SINGAPORE - It was 1985 and waiter Mohan Narayanan was wrapping up his lunch shift at the Coliseum Cafe.
"He was quiet and polite, and ordered fish and chips," said Mr Mohan, now 55, and the captain of the restaurant. "We shook hands before he left. I'm very proud that famous people come."
Such is the draw of Malaysia's oldest colonial-themed restaurant, which operates in the heart of downtown Kuala Lumpur.
Besides the late Tun Hussein, cartoonist Lat is also a well-known regular, whose sketches line the bar's wall. Former Malaysian Indian Congress president Samy Vellu used to visit a few times a week, always ordering tomato soup, chicken cutlet and orange juice, said Mr Mohan.
The institution has been operating since 1921, first as a place frequented by British military officers, tin miners and planters, then as a popular watering hole for expatriates, senior civil servants and lawyers. Now its clientele is mostly families and tourists, who would read about it in travel guides.
"You can't find this atmosphere anywhere else in Kuala Lumpur," said Frenchman Foulques de Villaret, 66, who has been living in Malaysia and frequenting the place since the 1980s.
But the grande dame, located in a two-storey shophouse, could be going through its most radical changes in the coming years, after being taken over by new owners in 2011. It is already branching out to other locations, and may even be taken overseas.
These are the plans of businessman Low Ching Hoe, 66.
In 2011, he led a group of investors to buy over the Coliseum Cafe, after he heard news that its longtime owners - the family of Cycle & Carriage tycoon Chua Cheng Bok - were looking to sell it. "The Coliseum is a powerful brand. There's a lot of potential and I felt we could do more with it," he said.
After investing an initial RM1 million (S$400,000), the first thing Mr Low did was refurbish the place, as some customers had pointed out that it was looking worn. So it got a new coat of paint. Tattered tablecloths were replaced. A new air-conditioning system was put in.
The menu was also streamlined from a whopping 900 items to just 100, comprising its renowned local-style Western cuisine, such as Hainanese chicken chop, sizzling steak and oxtail soup.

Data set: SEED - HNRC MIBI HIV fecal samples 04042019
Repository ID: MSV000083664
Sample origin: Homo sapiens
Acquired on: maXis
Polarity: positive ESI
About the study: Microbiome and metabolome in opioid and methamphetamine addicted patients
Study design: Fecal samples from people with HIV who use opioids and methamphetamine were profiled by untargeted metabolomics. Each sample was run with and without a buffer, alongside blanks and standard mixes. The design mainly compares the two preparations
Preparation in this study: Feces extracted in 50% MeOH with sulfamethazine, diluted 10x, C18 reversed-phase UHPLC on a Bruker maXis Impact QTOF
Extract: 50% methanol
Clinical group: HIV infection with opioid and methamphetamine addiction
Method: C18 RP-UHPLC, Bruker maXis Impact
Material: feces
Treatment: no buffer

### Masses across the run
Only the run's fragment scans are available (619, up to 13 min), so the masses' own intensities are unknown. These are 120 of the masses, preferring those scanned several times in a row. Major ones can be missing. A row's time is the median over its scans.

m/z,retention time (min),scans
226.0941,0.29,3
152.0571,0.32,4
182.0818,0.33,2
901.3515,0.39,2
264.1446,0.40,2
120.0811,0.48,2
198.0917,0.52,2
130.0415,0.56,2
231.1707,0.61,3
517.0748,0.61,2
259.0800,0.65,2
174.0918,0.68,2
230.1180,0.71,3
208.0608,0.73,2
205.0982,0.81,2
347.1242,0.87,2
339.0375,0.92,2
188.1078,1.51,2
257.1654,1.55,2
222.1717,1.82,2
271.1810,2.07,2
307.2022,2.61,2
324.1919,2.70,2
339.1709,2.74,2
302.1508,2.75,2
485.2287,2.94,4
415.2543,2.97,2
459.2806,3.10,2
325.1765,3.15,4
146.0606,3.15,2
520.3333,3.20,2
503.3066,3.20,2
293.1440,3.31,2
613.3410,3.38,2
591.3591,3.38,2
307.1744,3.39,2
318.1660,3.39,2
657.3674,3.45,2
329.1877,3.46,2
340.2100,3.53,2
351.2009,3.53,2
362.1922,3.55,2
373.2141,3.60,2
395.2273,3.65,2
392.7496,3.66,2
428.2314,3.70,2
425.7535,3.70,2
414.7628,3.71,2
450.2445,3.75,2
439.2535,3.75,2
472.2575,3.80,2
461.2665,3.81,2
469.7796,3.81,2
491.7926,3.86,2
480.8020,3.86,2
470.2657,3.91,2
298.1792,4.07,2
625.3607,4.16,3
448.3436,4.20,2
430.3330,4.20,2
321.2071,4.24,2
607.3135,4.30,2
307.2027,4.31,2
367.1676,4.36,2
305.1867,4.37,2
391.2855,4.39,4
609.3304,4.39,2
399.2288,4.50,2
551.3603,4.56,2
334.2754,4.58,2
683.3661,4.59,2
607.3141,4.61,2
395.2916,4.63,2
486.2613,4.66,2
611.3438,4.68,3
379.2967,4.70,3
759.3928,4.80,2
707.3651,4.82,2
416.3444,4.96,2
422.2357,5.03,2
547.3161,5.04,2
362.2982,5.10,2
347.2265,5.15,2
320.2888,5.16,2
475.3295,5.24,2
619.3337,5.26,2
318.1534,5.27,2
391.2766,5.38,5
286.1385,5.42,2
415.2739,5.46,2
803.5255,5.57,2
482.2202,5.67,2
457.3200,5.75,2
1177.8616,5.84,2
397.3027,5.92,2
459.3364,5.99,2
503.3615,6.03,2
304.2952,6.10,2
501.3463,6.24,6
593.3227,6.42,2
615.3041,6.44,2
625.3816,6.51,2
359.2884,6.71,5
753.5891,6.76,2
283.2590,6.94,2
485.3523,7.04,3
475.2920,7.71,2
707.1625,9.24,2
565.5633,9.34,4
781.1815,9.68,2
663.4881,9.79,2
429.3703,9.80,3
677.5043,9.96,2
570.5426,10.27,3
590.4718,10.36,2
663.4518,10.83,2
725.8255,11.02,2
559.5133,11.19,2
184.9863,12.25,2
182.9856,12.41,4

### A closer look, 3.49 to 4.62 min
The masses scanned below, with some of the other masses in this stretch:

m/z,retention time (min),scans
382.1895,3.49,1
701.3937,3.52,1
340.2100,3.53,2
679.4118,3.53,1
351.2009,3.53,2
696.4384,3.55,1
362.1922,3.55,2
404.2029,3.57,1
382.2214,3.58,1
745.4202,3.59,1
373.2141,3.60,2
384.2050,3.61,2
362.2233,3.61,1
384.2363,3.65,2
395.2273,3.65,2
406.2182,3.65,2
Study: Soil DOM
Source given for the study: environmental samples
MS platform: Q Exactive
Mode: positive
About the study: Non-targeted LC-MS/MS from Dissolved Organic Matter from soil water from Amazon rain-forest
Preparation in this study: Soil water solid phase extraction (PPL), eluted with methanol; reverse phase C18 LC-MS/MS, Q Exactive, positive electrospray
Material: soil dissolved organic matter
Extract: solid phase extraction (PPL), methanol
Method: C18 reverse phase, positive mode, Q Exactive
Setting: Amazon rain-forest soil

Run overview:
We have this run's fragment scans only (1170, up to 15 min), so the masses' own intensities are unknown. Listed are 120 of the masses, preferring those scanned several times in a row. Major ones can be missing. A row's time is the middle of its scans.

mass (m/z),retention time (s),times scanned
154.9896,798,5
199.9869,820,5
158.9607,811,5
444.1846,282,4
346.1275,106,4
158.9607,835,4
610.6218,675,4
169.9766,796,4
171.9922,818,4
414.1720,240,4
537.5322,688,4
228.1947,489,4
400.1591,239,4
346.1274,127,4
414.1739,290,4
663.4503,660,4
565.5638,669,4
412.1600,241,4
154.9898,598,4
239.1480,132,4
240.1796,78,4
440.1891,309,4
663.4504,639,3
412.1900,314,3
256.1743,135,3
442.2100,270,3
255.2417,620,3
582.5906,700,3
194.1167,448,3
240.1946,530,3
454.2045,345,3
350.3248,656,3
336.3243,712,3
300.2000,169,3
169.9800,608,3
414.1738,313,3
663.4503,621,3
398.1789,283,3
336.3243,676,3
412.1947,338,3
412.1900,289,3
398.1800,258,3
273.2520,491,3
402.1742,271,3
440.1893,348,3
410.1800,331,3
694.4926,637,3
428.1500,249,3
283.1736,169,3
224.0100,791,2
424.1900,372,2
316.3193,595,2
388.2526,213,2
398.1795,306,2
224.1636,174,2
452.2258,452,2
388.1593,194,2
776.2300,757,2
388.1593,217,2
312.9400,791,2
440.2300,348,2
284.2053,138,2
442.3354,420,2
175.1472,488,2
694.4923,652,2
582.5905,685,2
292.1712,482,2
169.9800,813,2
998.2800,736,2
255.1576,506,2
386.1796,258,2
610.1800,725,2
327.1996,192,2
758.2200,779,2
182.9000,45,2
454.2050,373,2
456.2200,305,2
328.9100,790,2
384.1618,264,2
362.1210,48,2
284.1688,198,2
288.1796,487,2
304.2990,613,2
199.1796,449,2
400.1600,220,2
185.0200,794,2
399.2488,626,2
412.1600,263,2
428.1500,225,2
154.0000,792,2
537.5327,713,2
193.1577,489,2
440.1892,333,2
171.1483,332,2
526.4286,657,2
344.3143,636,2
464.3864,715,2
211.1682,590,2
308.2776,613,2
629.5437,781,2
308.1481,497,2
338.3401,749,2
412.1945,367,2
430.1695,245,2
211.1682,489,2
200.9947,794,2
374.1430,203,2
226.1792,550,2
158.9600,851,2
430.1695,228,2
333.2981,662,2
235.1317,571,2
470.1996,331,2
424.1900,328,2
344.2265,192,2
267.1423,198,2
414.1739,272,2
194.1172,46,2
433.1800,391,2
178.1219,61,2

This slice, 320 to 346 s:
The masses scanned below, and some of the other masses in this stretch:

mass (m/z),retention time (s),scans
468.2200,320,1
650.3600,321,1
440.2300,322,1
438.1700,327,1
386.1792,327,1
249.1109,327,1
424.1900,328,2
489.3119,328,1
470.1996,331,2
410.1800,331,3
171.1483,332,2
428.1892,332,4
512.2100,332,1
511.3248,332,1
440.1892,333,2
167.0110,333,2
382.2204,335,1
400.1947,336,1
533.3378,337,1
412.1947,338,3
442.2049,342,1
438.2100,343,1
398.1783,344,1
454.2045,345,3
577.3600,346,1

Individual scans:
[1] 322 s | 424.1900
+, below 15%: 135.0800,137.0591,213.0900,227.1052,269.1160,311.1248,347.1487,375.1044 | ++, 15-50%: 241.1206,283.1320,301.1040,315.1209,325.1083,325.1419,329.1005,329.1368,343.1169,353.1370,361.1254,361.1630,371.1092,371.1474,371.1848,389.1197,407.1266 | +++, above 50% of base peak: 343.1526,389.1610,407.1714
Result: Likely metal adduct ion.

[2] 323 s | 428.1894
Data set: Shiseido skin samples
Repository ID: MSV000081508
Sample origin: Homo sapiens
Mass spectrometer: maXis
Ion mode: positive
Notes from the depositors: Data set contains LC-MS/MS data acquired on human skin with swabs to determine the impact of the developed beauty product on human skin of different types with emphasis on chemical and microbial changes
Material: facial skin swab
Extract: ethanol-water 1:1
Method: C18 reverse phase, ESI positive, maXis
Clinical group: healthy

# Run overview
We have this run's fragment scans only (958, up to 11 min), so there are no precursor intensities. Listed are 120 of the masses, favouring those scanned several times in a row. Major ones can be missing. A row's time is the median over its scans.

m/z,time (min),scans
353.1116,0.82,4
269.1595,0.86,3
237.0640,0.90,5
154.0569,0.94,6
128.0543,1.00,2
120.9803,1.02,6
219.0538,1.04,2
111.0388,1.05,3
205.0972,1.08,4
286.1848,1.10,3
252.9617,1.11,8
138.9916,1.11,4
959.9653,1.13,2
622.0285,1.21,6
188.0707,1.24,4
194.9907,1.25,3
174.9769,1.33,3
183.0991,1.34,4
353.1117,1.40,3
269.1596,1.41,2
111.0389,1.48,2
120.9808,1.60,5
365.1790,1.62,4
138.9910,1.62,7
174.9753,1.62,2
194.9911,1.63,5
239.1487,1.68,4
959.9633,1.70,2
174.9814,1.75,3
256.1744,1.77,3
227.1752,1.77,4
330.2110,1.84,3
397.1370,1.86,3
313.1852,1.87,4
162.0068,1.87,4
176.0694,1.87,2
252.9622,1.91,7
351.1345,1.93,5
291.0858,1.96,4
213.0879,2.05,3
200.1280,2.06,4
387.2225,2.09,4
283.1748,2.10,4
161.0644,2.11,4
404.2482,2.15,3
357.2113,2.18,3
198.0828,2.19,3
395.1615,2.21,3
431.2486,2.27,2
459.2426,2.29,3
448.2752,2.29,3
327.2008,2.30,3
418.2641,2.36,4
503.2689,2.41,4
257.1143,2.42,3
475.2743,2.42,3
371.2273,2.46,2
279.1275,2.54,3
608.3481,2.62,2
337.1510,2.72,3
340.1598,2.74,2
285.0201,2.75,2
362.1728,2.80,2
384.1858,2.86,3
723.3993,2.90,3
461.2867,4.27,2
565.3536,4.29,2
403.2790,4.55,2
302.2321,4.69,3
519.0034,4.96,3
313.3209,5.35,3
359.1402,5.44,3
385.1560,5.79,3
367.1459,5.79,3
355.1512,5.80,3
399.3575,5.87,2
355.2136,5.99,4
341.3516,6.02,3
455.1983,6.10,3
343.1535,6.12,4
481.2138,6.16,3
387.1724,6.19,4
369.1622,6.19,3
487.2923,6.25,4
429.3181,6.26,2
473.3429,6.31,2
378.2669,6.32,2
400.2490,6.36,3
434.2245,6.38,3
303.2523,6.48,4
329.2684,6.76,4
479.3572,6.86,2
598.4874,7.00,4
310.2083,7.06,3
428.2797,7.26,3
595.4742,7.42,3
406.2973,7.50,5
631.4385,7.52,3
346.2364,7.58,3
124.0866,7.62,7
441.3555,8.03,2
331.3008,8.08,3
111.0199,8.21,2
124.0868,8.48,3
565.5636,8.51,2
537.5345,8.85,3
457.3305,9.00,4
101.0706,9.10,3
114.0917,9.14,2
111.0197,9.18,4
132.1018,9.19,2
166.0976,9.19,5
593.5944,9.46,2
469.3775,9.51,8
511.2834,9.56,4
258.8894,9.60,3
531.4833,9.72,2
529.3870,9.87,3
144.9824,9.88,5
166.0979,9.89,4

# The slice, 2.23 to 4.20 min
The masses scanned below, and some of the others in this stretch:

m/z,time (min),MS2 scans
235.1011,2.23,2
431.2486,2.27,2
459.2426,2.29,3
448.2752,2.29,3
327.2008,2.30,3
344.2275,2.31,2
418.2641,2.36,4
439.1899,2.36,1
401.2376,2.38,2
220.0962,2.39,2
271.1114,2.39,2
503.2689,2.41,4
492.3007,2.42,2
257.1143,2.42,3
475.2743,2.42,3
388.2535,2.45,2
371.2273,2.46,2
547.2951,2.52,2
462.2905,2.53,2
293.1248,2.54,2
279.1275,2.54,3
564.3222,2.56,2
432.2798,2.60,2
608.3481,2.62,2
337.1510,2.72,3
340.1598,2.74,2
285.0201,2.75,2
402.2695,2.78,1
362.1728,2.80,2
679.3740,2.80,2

To "maintain the heritage look", little else was touched. The place still boasts ceiling fans - which require a manual push to start - swing doors and hat-and-coat stands where British officers would, in the past, sling their rifles. The management also kept the retro mosaic tiles in the restaurant and the black-and-white photos and old newspaper clippings in the bar.
"We don't want to do too much renovation, because its environment is its main attraction," said Mr Low. "But we want to make this place more comfortable and we want to introduce the Coliseum to younger customers." He said these little tweaks have helped the company grow its revenue, from around RM1.8 million a year in the past, to RM3 million last year.
When The Sunday Times visited last Thursday, it was crowded at lunchtime, even though this was the Muslim fasting month.
The bigger change in store is an expansion of the brand. This month, the Coliseum opened its first branch, a 3,800 sq ft outlet in Petaling Jaya which replicates the decor and menu of the original.
Next in line is an outlet at the popular Mid-Valley shopping mall, possibly by the end of this year. Mr Low said the investors are also considering regional expansion, with Singapore as a potential destination because Singaporeans "might be more familiar with the brand".
But for old-timers like retiree Ong Wee Chong, 60, who was sipping red wine at the lounge of the old Coliseum Cafe, ambience and history cannot be replicated.
"It's good that they want to expand but I'll still come back here," said Mr Ong, who has been visiting the place since the 1980s. "You can't replace the original."